In some remote areas, students in groups have to climb mountains to access online signals. The attached picture is about some students climbing down after such lessons in Bohitiyawa village. But Joseph Stalin however has been cynical about online teaching in that Al Jazeera interview.
“Authorities say they make every effort to provide all children with access to education, but Joseph Stalin, who heads the Ceylon Teachers’ Union, says at most 40 percent of Sri Lanka’s 4.3 million students can participate in online classes. The majority lack access to devices or connectivity.”
Would the students who have difficulties in online access or devices oppose online classes? Their natural inclination would be to ask for proper online access or devices, but not to support sabotage by their teachers.
Do we have here over 4 million students going against 250,000 teachers? If we count their parents, over or around 8 million, what would be their opinion? I may be exaggerating, because some of the parents also might be teachers of Stalin type.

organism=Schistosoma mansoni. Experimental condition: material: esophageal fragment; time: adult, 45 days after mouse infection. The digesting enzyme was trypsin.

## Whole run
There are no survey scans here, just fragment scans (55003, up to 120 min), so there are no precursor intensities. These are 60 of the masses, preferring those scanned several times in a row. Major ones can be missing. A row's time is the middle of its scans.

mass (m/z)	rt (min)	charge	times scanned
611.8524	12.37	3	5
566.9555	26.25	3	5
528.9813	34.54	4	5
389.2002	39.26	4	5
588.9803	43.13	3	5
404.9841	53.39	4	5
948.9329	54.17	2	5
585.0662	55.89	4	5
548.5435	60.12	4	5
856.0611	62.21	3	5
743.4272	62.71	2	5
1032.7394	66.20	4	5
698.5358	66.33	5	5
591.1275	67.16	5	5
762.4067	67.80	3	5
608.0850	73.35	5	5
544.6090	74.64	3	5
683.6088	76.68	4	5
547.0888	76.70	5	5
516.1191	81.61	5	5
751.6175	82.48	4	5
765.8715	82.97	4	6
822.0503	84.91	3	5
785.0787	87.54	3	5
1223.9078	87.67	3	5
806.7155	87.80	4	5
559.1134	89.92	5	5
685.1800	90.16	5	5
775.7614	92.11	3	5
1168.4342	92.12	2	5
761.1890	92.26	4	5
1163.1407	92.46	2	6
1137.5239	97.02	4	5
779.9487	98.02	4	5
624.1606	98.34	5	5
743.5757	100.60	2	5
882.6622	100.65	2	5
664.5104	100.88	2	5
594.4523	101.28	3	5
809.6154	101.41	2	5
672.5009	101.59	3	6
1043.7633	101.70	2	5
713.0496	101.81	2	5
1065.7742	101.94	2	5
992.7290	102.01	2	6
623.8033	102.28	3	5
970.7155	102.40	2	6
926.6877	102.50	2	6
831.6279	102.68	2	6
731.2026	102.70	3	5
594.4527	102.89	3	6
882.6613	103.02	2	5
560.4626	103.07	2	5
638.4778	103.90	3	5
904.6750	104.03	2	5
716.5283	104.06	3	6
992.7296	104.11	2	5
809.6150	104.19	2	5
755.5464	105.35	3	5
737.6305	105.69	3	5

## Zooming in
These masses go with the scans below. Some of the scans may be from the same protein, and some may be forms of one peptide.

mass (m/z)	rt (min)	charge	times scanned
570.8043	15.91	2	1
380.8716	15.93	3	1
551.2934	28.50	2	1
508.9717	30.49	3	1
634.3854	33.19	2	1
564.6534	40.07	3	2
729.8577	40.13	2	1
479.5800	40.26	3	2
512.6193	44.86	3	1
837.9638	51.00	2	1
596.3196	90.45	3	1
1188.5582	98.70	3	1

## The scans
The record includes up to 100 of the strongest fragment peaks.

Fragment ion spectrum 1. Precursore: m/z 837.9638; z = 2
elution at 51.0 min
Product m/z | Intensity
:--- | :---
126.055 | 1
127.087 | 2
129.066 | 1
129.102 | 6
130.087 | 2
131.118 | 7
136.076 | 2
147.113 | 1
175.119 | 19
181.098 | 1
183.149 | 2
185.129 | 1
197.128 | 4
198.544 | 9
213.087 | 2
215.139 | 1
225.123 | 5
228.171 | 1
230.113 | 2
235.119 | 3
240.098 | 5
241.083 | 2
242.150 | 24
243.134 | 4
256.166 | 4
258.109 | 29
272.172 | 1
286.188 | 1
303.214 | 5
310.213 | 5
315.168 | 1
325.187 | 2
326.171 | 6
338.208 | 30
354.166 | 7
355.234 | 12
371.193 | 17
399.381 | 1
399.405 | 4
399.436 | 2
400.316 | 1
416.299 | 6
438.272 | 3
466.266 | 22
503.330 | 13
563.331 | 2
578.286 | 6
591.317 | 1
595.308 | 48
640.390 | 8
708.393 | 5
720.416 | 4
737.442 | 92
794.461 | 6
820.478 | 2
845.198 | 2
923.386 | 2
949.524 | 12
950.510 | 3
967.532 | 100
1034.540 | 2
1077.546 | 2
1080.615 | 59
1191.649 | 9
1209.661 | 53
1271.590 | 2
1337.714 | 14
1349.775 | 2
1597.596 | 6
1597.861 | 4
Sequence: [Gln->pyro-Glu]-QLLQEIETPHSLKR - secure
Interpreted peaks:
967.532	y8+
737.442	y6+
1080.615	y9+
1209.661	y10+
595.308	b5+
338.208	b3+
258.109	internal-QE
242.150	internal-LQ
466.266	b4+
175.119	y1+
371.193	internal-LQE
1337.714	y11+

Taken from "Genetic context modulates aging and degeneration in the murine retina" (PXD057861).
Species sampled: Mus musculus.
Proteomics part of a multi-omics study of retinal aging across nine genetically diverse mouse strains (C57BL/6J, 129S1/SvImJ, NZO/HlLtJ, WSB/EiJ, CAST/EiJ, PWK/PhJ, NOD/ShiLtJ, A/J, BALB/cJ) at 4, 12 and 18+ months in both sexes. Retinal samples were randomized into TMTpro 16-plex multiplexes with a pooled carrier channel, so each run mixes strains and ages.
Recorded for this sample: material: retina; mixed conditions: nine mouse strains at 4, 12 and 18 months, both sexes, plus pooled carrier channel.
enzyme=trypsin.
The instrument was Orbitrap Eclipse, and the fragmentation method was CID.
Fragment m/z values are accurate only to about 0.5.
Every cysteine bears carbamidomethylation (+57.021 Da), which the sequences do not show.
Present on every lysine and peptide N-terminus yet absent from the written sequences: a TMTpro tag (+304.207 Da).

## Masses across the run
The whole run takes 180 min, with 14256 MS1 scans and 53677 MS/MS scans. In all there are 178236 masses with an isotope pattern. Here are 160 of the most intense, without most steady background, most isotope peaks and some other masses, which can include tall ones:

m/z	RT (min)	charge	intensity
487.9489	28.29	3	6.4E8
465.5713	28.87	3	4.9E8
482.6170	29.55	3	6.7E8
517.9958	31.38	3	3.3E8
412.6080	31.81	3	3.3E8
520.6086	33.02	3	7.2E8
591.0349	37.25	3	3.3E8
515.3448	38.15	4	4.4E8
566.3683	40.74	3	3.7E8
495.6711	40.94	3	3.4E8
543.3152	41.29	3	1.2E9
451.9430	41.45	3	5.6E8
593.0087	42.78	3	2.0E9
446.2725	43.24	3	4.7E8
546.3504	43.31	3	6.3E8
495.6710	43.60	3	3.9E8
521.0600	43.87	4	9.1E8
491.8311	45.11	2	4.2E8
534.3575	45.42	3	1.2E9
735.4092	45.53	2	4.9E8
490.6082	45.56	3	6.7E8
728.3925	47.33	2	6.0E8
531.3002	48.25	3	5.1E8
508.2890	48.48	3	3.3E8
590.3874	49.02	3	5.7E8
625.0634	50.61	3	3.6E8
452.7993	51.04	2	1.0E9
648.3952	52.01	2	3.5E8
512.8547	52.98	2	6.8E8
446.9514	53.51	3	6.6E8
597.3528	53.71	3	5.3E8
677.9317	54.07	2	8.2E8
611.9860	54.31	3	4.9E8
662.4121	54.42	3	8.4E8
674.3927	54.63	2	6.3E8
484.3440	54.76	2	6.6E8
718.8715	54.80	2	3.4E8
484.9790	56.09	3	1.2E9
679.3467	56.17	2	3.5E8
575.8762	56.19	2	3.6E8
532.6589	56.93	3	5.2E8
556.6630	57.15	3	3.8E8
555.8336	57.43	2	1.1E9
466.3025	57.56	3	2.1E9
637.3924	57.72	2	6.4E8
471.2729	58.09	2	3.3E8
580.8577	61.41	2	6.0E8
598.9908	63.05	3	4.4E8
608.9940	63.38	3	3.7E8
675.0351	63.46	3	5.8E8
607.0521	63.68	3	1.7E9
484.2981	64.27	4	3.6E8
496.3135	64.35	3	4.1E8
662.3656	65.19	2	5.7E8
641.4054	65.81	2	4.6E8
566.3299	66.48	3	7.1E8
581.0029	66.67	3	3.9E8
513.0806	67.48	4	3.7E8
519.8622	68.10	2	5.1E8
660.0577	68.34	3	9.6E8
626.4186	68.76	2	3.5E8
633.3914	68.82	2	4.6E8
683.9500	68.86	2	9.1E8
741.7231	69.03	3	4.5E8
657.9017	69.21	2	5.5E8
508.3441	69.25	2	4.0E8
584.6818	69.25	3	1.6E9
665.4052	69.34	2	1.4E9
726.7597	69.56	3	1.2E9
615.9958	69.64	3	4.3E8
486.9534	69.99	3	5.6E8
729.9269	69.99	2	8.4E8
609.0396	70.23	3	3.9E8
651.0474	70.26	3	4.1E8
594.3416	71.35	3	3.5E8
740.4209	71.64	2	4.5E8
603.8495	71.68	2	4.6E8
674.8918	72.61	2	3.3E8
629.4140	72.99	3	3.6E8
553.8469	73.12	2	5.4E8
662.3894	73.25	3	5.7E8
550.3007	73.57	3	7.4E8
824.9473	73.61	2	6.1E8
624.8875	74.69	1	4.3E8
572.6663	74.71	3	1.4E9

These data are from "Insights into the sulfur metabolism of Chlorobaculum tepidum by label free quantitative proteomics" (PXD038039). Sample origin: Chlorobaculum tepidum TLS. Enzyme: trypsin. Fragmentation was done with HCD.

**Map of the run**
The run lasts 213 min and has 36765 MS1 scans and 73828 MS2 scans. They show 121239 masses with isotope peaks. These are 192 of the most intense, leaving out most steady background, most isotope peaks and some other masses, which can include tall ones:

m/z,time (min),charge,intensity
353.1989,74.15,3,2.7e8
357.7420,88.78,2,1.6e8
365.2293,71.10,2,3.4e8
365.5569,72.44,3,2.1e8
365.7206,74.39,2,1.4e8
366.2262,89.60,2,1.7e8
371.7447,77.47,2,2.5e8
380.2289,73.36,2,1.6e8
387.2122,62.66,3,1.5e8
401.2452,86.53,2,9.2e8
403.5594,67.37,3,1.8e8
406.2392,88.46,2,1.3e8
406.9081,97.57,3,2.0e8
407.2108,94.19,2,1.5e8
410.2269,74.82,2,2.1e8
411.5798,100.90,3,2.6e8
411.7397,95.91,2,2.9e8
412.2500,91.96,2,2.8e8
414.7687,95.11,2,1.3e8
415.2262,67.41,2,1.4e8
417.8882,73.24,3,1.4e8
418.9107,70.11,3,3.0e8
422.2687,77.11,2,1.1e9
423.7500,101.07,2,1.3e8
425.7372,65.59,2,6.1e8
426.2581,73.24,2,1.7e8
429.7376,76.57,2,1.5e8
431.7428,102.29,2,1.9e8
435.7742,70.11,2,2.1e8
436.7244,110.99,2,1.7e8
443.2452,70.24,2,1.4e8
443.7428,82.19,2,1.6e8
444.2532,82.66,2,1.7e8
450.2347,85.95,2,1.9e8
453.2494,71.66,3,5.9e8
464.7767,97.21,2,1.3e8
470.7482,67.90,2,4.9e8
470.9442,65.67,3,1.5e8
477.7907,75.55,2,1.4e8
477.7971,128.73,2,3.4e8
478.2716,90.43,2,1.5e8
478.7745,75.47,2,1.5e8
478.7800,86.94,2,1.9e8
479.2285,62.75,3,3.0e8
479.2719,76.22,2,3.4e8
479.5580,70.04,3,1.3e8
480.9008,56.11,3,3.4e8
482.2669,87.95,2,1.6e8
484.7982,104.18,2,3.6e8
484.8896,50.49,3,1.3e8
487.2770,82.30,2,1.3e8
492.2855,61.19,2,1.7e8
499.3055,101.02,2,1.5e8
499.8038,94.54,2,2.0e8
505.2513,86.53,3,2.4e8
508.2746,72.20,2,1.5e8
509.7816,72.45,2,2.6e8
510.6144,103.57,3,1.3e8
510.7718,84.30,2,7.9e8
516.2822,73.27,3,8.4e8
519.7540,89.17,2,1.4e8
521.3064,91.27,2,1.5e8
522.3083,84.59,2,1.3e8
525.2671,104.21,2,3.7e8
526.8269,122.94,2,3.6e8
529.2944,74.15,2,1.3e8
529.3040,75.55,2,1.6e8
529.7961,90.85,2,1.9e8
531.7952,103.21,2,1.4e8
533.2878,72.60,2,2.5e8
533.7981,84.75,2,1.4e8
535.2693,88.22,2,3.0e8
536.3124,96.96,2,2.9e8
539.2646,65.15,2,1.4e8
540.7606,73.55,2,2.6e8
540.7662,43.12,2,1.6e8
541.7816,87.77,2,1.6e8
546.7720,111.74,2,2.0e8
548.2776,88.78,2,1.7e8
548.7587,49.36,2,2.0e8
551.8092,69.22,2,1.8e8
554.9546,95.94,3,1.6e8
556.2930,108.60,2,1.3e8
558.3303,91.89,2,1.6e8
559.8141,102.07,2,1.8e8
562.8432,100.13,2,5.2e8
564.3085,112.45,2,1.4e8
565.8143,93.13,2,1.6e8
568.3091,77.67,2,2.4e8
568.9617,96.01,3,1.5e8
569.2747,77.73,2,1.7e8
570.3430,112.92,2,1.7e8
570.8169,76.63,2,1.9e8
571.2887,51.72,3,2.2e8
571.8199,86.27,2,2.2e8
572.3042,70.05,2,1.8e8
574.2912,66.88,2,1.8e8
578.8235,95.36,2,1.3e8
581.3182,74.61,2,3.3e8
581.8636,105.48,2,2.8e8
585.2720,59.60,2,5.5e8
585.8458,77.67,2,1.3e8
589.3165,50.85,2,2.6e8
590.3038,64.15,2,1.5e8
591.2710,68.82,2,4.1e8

We talk about free education. Free school education is conducted by over 10,000 public schools. What about the online teaching in private or pay schools? They jolly well conducting their online education. There are over 150,000 private school students in nearly 100 schools taught by around 7,500 teachers.
Of course, the present online education is not a permanent or a long term measure. It can be supplementary in the future. Therefore, the opportunity is also to prepare the students for the future. This is what the teachers or the leaders are sabotaging under the influence of some pathetic political advocates. The teachers should be given the jab and brought into the duty of teaching soon.